Do you want to know what it’s like to hike around Iceland’s ring road, twice? The 1,332 km road that everyone loves to drive (or cycle!) through to get to Iceland’s most popular tourists destinations? Well, I couldn’t tell you – because I didn’t. (Although I walked enough of it to know it would’ve been a boring feat…)
But I did spend last summer walking a continuous route of more than 2,500 kilometres all over the country, meandering around the ring road, in and out of the highlands. This ended up being the rough equivalent of walking the ring road, twice. Yes, a pretty crazy adventure, but perhaps you are planning something similar to this, so I figured I can tell you at least a little more about my experiences!
First a few fun facts:
Start date + point: 31 May 2017, Vatnaleið bus stop (Snaefellsnes Peninsula)
Finish date + point: 10 September 2017, Goðafoss
Total km / mi walked: 2,532 km / 1,573 mi
Total days: 103
Walking days: 86
Zero days: 17 (Of which, Rest/Resupply days: 10, Sitting out bad weather: 4, Waiting for packages: 3)
Average km / mi per day: 29.5 km / 18.3 mi
Days slept in tent: 101 (Home: 1, Mountain hut: 1)
Days wild camped: 46
Total showers: 23
Longest time without shower: 12 days
People spoken to: ~ 10
River crossings: ~ 40
Allover, my hike proved a fair adventure through endless fields of rock and desolate landscapes divulging into black ash mountains covered in grey moss. It took me 3.5 months to cover the distance and it was somewhat of an insanely lonesome but crazy exploration.
I know quite a few people would be interested in doing some extended hiking in Iceland, so in addition to my journal blogs, I thought I’d put together a Q&A post to answer what’s it really like to walk 2,500 km around a country that is notorious for being icy cold and always wet… So let’s find out!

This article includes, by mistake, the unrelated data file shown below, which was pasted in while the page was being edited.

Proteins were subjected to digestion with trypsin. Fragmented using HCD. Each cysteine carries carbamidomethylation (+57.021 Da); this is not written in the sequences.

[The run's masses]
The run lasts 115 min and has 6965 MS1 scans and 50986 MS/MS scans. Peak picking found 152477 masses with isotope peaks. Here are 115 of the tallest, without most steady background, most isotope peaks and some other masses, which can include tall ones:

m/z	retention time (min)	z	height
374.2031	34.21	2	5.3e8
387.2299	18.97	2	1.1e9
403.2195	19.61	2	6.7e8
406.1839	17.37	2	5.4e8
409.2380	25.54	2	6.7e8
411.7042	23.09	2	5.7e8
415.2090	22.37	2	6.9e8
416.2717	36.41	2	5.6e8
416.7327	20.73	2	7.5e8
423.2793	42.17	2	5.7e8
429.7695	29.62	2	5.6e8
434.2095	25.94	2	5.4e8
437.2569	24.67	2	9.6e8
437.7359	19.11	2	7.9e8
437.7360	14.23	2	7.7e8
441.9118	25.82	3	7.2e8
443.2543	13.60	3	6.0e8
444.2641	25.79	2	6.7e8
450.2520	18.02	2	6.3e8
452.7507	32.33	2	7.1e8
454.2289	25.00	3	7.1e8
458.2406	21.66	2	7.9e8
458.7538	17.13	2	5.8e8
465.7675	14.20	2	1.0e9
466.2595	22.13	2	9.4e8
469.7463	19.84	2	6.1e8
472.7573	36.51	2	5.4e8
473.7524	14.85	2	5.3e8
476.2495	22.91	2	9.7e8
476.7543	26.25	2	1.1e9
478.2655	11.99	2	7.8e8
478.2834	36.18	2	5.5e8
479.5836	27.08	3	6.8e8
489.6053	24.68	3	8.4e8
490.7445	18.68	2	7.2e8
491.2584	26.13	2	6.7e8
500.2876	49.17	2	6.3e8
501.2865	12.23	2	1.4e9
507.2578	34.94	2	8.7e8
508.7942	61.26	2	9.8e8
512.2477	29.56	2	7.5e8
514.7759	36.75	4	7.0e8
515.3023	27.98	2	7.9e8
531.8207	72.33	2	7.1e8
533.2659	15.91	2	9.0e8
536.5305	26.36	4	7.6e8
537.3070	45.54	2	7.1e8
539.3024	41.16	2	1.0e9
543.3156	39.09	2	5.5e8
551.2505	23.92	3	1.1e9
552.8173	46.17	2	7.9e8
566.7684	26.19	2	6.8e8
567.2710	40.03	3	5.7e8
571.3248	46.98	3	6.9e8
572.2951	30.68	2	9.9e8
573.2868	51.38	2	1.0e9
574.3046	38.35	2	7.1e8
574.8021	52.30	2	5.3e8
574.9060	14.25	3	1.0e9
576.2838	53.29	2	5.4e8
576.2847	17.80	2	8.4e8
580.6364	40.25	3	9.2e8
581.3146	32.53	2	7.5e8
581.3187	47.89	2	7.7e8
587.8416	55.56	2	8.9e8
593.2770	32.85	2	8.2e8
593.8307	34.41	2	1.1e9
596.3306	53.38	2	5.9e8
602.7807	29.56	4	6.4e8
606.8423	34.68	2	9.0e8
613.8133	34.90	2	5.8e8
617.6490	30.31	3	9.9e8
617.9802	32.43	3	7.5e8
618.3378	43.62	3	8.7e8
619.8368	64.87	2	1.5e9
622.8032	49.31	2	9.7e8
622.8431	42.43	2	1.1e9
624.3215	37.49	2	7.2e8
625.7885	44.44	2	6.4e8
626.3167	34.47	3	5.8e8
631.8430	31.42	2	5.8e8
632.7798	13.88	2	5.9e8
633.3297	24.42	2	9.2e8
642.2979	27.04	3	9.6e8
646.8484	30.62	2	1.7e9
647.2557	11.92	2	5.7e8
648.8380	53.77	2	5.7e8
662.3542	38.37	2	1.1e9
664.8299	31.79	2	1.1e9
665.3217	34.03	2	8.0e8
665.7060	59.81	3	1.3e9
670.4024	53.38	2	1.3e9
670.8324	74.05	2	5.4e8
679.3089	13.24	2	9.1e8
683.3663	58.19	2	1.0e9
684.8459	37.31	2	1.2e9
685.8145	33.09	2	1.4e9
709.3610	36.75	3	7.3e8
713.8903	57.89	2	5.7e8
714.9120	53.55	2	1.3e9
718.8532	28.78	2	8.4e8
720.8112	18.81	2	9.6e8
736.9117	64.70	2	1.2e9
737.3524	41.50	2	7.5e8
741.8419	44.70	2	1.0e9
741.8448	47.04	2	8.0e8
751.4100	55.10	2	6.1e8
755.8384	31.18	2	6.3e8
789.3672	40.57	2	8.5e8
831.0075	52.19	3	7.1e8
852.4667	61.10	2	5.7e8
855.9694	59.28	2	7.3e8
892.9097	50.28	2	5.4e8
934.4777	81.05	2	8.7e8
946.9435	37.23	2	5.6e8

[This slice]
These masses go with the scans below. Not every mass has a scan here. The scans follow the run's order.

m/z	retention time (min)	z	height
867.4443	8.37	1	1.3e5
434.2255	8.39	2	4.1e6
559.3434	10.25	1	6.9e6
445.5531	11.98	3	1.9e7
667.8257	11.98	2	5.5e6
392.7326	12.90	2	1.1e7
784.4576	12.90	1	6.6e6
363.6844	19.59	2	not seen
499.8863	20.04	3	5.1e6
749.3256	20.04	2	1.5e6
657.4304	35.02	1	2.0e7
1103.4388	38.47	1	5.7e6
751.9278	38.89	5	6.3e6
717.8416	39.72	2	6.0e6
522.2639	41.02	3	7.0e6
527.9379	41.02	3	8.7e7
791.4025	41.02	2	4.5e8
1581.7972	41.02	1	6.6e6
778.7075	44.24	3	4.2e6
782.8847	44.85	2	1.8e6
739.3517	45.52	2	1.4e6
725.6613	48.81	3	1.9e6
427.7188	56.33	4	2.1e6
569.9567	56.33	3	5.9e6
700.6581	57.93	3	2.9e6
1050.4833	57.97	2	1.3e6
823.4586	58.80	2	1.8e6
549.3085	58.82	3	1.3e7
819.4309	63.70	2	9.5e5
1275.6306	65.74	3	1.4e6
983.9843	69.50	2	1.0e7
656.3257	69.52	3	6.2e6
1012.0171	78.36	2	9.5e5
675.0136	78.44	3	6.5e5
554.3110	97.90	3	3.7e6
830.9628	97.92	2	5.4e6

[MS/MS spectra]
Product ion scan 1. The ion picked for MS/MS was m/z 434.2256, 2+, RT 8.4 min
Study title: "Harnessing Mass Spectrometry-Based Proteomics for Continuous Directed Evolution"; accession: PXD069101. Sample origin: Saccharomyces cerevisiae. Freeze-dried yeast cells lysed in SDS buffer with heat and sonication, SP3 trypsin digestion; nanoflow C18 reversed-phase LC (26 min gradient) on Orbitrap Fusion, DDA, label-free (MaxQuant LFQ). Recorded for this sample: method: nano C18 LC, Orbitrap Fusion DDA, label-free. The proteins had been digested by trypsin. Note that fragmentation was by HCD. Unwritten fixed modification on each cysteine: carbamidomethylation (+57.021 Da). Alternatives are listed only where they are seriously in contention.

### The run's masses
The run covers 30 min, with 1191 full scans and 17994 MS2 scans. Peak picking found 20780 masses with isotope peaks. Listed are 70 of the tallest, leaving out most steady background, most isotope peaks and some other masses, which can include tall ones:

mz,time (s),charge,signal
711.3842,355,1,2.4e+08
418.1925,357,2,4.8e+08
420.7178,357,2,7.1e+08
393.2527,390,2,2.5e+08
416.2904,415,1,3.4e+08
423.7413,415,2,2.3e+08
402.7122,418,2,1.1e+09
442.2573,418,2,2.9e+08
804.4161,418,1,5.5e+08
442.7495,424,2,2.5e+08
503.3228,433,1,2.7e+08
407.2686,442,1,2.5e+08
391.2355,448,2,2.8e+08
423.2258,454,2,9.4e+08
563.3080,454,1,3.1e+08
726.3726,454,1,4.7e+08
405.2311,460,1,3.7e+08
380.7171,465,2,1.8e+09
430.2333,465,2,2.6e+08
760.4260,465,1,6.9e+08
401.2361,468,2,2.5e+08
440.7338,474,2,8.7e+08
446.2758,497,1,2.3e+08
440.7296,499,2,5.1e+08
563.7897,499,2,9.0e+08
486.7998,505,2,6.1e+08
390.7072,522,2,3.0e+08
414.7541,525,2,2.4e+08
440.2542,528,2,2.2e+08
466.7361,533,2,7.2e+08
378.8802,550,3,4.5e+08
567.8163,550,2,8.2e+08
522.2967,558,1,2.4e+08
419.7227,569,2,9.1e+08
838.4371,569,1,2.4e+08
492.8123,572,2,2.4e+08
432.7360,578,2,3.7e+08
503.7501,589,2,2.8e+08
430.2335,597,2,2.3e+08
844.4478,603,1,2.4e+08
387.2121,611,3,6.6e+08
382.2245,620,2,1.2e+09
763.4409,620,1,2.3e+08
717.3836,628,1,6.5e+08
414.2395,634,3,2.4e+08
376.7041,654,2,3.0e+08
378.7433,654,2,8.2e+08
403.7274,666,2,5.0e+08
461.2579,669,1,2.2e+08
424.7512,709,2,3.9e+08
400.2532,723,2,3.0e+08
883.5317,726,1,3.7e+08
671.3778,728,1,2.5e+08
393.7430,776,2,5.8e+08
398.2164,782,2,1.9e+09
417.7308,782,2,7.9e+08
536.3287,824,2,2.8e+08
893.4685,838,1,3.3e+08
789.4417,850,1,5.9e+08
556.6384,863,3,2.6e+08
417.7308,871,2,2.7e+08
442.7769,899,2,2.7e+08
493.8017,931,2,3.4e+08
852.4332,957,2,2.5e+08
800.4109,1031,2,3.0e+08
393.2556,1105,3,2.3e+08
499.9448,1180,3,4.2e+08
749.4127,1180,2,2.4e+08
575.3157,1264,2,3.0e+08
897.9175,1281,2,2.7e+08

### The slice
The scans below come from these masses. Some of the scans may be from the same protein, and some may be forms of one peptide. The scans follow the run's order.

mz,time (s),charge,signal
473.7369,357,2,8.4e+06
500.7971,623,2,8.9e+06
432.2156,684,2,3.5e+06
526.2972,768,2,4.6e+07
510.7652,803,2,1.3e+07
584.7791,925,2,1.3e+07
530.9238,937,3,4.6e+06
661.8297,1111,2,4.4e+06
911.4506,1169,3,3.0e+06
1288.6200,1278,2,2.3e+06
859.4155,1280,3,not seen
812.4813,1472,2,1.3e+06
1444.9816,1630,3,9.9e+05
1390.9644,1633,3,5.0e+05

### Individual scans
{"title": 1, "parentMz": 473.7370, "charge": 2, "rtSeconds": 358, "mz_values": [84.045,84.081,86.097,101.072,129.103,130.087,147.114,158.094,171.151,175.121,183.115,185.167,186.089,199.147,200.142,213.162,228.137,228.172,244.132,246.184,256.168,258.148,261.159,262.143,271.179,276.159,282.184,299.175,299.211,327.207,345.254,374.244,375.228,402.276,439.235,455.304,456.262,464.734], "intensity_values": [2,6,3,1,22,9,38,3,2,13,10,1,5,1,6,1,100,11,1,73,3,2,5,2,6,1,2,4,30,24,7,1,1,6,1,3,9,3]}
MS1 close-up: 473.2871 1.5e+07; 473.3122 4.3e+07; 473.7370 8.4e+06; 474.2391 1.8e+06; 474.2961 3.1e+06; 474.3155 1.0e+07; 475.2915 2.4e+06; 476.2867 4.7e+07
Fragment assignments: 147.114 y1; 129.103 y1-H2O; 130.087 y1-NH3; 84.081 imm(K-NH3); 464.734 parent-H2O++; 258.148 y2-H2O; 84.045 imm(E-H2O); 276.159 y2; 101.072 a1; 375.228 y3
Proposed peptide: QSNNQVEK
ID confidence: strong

• Why in the world did you decide to walk some crazy distance around Iceland?
• So what was the plan?
• What made it all worth it?
• What was the toughest part?
• Describe a typical day on the road?
• What did you do about food and water every day?
• How did you possibly stay warm?
• Being in the wild all the time, how did you stay clean?
• Okay, so what’s it like to be dirty all the time?
• So what about Iceland’s famous otherworldly landscape?
• Would you recommend a long distance hiking trail in Iceland?
• Is Iceland safe for a solo female hiker?
• What about the practical side of things: how did you deal with your phone / charging batteries / finding routes / GPS / PLB?
• Apart from the landscape and weather, how would you compare your experiences in Iceland vs Tasmania?
• Would you hike Iceland again if you knew what it was going to be like?
• I hear you had a mantra to get you through difficult sections? Share!
• Describe your trip in a few words!
Why in the world did you decide to walk some crazy distance around Iceland?
My first long distance hike was when I walked around Tasmania, following the coastline as much as possible. It was a huge adventure – walking around with my life strapped to my back, I was terrified of my own shadow and camping in the wild was completely new to me. But afterwards, I wanted more of it. I figured Iceland, being another small island, would be a great second adventure. I knew the weather would be a challenge, but I was totally up for it!
So what was the plan?
This time I wanted to approach it a little differently. Instead of following the coast line, I wanted to explore Iceland’s most impressive landscape, which is inland, in the highlands. I stumbled upon this concept presentation for a long distance hiking trail in Iceland, linking popular tourist sights and existing hiking trails. So I took this idea and created a plan for myself, figuring out a suitable route by researching local hiking maps I found online. It took a lot of planning and I went all geeky and created an excel sheet with resupply points, possible campsites and any other information I might need along the way. Next I got myself four-season rated gear and was finally ready to go.